The newest addition to Intuitive Surgical's da Vinci family provides a lower-priced surgical robot with the option to upgrade to more advanced features as needed.
The new da Vinci X could address a major adoption barrier in robotic surgery by offering a lower-cost system that customers can upgrade as their needs grow.
Intuitive Surgical added a new robot to its da Vinci family, reinforcing the company's dominance in a space that is expected to see some competitive disruption within the next couple of years.
FDA clearance of the da Vinci X comes about a month after the system received a CE mark, and the Sunnyvale, CA-based company said the new robot will be offered at a lower price point compared to some of the other da Vinci systems. Intuitive said it will launch da Vinci X to the US. market later this year.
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Cost has been a major adoption barrier for robotic surgery but Intuitive and other companies fighting for a piece of this market have been making significant efforts in recent years to improve the value proposition of the technology. Analysts have struggled to assess the adoption rate and peak penetration of newer surgical robots, but some surgical specialties - like orthopedics, for example - appear more enthusiastic about the technology than others.
While the da Vinci X is expected to provide some of the features of the company's more advanced da Vinci Xi system, but at a lower cost, the international opportunity for the new robot is expected to be greater than the U.S. opportunity because international markets tend to be more price sensitive, according to Wells Fargo's Larry Biegelsen.
The analyst's report, issued Tuesday, suggests that the has been a higher degree of interest in the da Vinci Xi in international markets compared to the U.S. market, but in some cases, the price of the Xi is too high. According to Biegelsen, Intuitive has indicated that the price of the da Vinci X in Europe is EUR1.3 million with the first year of service included, which represents a value of about EUR130,000. That implies a list price of EUR1.187 million for da Vinci X compared to the Xi list price of EUR1.85, making the new system about EUR530K less than the da Vinci Xi, adjusting for the service fee, Biegelsen said.
In terms of features, the newest da Vinci robot appears to strike a balance between the da Vinci Xi, which is Intuitive's most advanced system, and the Si, which is the company's lowest cost platform.
"From a physical standpoint, the X is taking the Si patient cart and replacing the Si arms with the more advanced Xi arms, and adding the Xi operating system and Xi features," Biegelsen noted in his report. "This gives the X the ability to use the same instrument set and imaging technology and ease-of-use features that are found on the Xi system."
He added that the da Vinci X does not have the Xi's multi-quadrant access with the boom architecture and table motion.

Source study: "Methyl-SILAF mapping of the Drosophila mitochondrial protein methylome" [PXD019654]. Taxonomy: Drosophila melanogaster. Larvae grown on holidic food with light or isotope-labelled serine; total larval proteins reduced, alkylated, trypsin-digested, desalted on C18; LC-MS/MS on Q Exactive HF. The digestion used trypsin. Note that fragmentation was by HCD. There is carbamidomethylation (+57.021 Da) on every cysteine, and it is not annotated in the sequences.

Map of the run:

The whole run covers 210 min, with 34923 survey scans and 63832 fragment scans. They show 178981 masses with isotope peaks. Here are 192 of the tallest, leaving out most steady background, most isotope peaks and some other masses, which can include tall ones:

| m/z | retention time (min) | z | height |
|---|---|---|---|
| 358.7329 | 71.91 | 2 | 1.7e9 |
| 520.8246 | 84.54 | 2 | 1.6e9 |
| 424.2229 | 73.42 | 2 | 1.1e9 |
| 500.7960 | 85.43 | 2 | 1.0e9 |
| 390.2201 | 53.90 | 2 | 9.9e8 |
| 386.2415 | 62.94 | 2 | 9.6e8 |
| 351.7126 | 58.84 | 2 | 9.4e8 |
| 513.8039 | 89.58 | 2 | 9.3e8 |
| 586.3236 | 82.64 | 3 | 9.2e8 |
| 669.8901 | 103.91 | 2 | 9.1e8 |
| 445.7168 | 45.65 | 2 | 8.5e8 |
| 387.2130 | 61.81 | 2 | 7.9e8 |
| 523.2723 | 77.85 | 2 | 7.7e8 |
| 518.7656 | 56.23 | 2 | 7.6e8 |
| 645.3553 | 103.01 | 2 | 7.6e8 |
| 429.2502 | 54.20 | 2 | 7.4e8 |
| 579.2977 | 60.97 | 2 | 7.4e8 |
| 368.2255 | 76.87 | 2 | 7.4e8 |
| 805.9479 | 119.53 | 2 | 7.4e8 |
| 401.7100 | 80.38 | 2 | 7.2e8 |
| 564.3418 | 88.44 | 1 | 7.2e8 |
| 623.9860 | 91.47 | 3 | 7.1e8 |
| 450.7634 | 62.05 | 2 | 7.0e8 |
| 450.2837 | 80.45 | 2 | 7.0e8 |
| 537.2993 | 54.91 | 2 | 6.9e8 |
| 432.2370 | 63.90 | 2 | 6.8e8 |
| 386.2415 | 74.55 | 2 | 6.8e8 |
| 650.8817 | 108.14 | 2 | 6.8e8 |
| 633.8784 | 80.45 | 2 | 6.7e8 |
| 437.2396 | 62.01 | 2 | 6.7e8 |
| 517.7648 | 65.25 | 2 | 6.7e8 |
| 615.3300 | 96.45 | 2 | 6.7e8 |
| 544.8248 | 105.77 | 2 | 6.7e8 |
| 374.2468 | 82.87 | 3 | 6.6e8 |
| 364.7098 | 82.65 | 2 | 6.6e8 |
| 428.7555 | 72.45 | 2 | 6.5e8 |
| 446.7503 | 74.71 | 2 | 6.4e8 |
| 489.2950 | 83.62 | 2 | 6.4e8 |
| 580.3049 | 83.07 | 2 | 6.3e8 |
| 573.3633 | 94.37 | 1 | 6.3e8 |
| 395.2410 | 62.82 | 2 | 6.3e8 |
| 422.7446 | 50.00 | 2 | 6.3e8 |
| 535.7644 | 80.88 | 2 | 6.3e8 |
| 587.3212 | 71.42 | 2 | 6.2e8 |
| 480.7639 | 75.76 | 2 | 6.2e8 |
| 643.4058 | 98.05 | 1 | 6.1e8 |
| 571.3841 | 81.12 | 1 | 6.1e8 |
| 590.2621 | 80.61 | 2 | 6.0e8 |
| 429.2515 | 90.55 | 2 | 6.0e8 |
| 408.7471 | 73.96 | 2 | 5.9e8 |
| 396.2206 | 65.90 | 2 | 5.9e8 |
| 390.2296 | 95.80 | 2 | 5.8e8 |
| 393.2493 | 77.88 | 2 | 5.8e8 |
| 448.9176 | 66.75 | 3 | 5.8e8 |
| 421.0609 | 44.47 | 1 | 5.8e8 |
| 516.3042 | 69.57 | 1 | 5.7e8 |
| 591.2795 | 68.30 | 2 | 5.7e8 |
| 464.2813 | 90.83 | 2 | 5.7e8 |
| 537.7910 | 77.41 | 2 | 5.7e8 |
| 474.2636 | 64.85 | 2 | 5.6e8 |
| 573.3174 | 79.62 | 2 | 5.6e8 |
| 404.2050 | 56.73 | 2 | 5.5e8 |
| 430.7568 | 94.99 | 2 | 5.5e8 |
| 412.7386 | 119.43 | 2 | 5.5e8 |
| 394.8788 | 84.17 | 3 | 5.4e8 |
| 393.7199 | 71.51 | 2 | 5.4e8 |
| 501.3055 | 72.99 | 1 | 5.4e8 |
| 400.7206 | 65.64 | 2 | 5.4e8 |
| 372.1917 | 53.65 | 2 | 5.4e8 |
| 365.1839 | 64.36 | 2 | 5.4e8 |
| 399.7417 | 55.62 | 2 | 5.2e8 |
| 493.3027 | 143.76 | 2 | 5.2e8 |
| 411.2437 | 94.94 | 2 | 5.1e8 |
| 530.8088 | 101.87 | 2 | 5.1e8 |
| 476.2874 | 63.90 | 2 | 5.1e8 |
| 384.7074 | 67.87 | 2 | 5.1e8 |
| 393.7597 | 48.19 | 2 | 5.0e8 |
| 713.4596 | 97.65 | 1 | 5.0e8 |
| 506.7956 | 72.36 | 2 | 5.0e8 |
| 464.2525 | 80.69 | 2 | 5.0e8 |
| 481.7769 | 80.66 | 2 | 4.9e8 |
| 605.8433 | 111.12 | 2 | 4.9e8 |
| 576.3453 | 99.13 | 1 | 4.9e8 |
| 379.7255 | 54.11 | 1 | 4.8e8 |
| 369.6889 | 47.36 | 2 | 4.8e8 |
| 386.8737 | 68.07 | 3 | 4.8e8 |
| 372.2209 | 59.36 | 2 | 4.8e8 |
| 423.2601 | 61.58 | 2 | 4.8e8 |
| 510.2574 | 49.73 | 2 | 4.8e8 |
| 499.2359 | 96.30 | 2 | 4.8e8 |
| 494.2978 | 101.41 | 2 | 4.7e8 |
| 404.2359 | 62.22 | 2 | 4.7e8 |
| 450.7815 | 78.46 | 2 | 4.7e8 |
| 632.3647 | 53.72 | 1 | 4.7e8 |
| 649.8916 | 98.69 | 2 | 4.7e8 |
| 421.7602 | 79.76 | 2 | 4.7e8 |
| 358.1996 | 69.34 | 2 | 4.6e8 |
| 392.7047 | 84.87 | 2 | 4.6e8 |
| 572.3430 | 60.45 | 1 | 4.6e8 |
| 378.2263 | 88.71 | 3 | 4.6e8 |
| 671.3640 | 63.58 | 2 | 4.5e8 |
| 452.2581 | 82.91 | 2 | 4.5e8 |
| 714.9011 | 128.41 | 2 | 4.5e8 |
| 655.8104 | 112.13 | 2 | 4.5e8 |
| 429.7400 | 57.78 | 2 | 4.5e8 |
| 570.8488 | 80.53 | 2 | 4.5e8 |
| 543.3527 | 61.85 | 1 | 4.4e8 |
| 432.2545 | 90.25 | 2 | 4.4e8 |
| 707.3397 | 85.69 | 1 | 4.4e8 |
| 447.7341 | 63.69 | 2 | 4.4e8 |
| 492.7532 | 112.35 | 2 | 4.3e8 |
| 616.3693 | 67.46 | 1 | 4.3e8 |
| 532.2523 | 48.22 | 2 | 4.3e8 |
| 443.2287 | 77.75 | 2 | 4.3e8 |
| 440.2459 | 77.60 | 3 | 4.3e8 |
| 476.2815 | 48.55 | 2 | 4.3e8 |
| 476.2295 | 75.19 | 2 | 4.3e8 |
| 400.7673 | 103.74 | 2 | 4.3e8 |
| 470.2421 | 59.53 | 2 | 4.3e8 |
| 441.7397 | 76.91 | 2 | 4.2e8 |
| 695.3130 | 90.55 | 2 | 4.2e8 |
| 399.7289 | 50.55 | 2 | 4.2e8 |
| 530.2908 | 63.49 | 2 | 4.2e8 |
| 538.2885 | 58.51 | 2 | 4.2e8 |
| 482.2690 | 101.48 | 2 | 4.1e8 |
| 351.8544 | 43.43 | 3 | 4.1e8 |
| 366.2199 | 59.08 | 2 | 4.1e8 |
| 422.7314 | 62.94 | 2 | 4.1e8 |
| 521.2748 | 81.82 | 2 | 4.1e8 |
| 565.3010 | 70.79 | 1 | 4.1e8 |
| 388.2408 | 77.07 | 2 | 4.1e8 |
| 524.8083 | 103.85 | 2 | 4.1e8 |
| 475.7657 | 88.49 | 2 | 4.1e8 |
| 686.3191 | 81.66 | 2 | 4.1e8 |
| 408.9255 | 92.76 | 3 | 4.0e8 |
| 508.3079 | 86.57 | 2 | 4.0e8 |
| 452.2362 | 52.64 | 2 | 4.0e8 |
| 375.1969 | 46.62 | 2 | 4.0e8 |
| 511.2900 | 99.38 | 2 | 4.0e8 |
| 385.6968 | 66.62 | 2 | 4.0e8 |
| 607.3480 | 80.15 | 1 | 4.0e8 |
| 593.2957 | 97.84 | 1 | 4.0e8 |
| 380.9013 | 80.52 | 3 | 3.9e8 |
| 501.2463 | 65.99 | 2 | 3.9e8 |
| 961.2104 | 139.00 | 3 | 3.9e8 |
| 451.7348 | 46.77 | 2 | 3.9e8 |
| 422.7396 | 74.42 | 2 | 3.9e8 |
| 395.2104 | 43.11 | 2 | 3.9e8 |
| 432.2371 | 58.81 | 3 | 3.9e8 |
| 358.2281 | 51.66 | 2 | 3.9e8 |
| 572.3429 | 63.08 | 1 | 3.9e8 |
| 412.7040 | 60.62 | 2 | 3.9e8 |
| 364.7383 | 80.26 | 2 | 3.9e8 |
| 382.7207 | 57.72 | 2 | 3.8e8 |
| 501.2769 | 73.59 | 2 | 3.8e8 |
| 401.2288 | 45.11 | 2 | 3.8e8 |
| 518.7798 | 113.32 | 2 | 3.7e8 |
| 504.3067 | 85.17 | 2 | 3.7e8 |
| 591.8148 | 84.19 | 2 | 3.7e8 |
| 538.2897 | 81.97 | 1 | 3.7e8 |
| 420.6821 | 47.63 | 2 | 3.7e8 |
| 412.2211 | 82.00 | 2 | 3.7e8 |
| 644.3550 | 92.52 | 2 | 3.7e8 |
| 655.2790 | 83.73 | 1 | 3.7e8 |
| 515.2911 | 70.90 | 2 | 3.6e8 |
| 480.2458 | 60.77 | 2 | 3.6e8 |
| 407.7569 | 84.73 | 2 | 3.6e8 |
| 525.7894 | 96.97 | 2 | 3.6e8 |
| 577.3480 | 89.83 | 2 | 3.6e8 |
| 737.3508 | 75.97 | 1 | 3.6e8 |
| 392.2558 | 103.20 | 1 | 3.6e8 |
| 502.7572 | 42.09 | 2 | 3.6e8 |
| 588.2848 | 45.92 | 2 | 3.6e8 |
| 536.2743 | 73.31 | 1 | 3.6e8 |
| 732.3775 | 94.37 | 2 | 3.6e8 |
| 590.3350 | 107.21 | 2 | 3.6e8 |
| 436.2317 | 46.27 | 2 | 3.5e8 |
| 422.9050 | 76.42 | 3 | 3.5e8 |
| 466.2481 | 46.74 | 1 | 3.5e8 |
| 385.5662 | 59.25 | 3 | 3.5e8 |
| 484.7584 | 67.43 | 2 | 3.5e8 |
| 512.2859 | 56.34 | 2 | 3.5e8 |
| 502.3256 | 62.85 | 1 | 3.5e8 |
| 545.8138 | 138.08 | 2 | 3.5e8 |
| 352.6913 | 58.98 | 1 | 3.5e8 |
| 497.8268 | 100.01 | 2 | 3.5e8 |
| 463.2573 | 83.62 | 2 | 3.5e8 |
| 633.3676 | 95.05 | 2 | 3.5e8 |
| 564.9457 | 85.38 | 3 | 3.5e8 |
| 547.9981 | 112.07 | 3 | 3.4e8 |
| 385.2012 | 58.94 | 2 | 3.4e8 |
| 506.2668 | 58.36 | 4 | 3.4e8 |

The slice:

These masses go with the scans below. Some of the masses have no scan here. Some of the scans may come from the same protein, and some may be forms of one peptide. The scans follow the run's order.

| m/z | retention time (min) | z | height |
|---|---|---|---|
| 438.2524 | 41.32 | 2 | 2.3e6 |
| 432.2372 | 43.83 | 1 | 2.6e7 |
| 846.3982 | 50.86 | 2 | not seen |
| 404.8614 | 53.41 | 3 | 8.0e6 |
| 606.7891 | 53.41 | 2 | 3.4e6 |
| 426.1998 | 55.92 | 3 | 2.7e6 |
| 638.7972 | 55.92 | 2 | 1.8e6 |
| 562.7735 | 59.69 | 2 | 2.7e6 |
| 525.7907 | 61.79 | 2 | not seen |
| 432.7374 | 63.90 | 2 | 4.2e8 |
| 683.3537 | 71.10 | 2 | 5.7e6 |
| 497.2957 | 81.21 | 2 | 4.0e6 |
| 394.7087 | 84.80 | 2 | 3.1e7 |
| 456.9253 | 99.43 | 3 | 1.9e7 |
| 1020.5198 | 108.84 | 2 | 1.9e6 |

"Customers around the globe have different needs from a clinical, cost, and technology perspective," said Gary Guthart, CEO of Intuitive Surgical. "Intuitive's goal is to meet those needs by providing a range of products and solutions. The da Vinci X system helps us to continue to do so."
Because the new system uses the same vision cart and surgeon console as the da Vinci Xi system, customers who buy the less expensive da Vinci X will have the option of adding advanced capabilities, or upgrading the system down the road if their practice and needs grow.
"The da Vinci X system is a value-oriented option for hospitals that are just starting their robotic-assisted surgical program, and for our existing customers who want to expand their existing robotics programs," said Henry Charlton, senior vice president of U.S. sales for Intutitive. "As customers' needs grow, the da Vinci X system can grow with them."
Intuitive will likely continue to hold a monopoly in the field of robotic surgery, but the company is expected to face significant competition in the next couple of years. Medtronic plans to launch a robotic system in various international markets by April 2018, and in the United States sometime in the first half of 2019. According to Canaccord Genuity's Jason Mills, Medtronic is likely to be Intuitive's first major competitor.
"Medtronic has the ability to directly leverage its existing open and laparoscopic product portfolio, incorporating these technologies alongside its robotic platform into a full sales bag, carried by reps with deep, long-standing relationships in several surgical fields," Mills wrote in a report issued Tuesday in which he boldly downgraded his recommendation from "buy" to "hold."
Mills said he expects Medtronic to try to provide a better value proposition compared to existing robotic surgical technology. As for Intuitive, the analyst acknowledged that the company had a "phenomenal year" in 2016 and that he expects Intuitive to deliver solid results again this year and in 2018.
"On the flip side, however, investors' exuberance about the company's strong performance over the past few years has driven the stock to unprecedented valuation levels," Mills noted.
For quite a while, Transenterix was posed to become a good David vs. Goliath story with its SurgiBot system. But the company got the wind knocked out of it last year when FDA decided its SurgiBot robotic system needed a new 510(k) application because the SurgiBot was not substantially equivilant to a predicate device. Since then, Transenterix has shifted its attention to a second surgical robot, the Senhance system, which is currently one of the most anticipated devices of the year.
Amanda Pedersen is Qmed's news editor. Contact her at firstname.lastname@example.org.
[Image credit: Intuitive Surgical]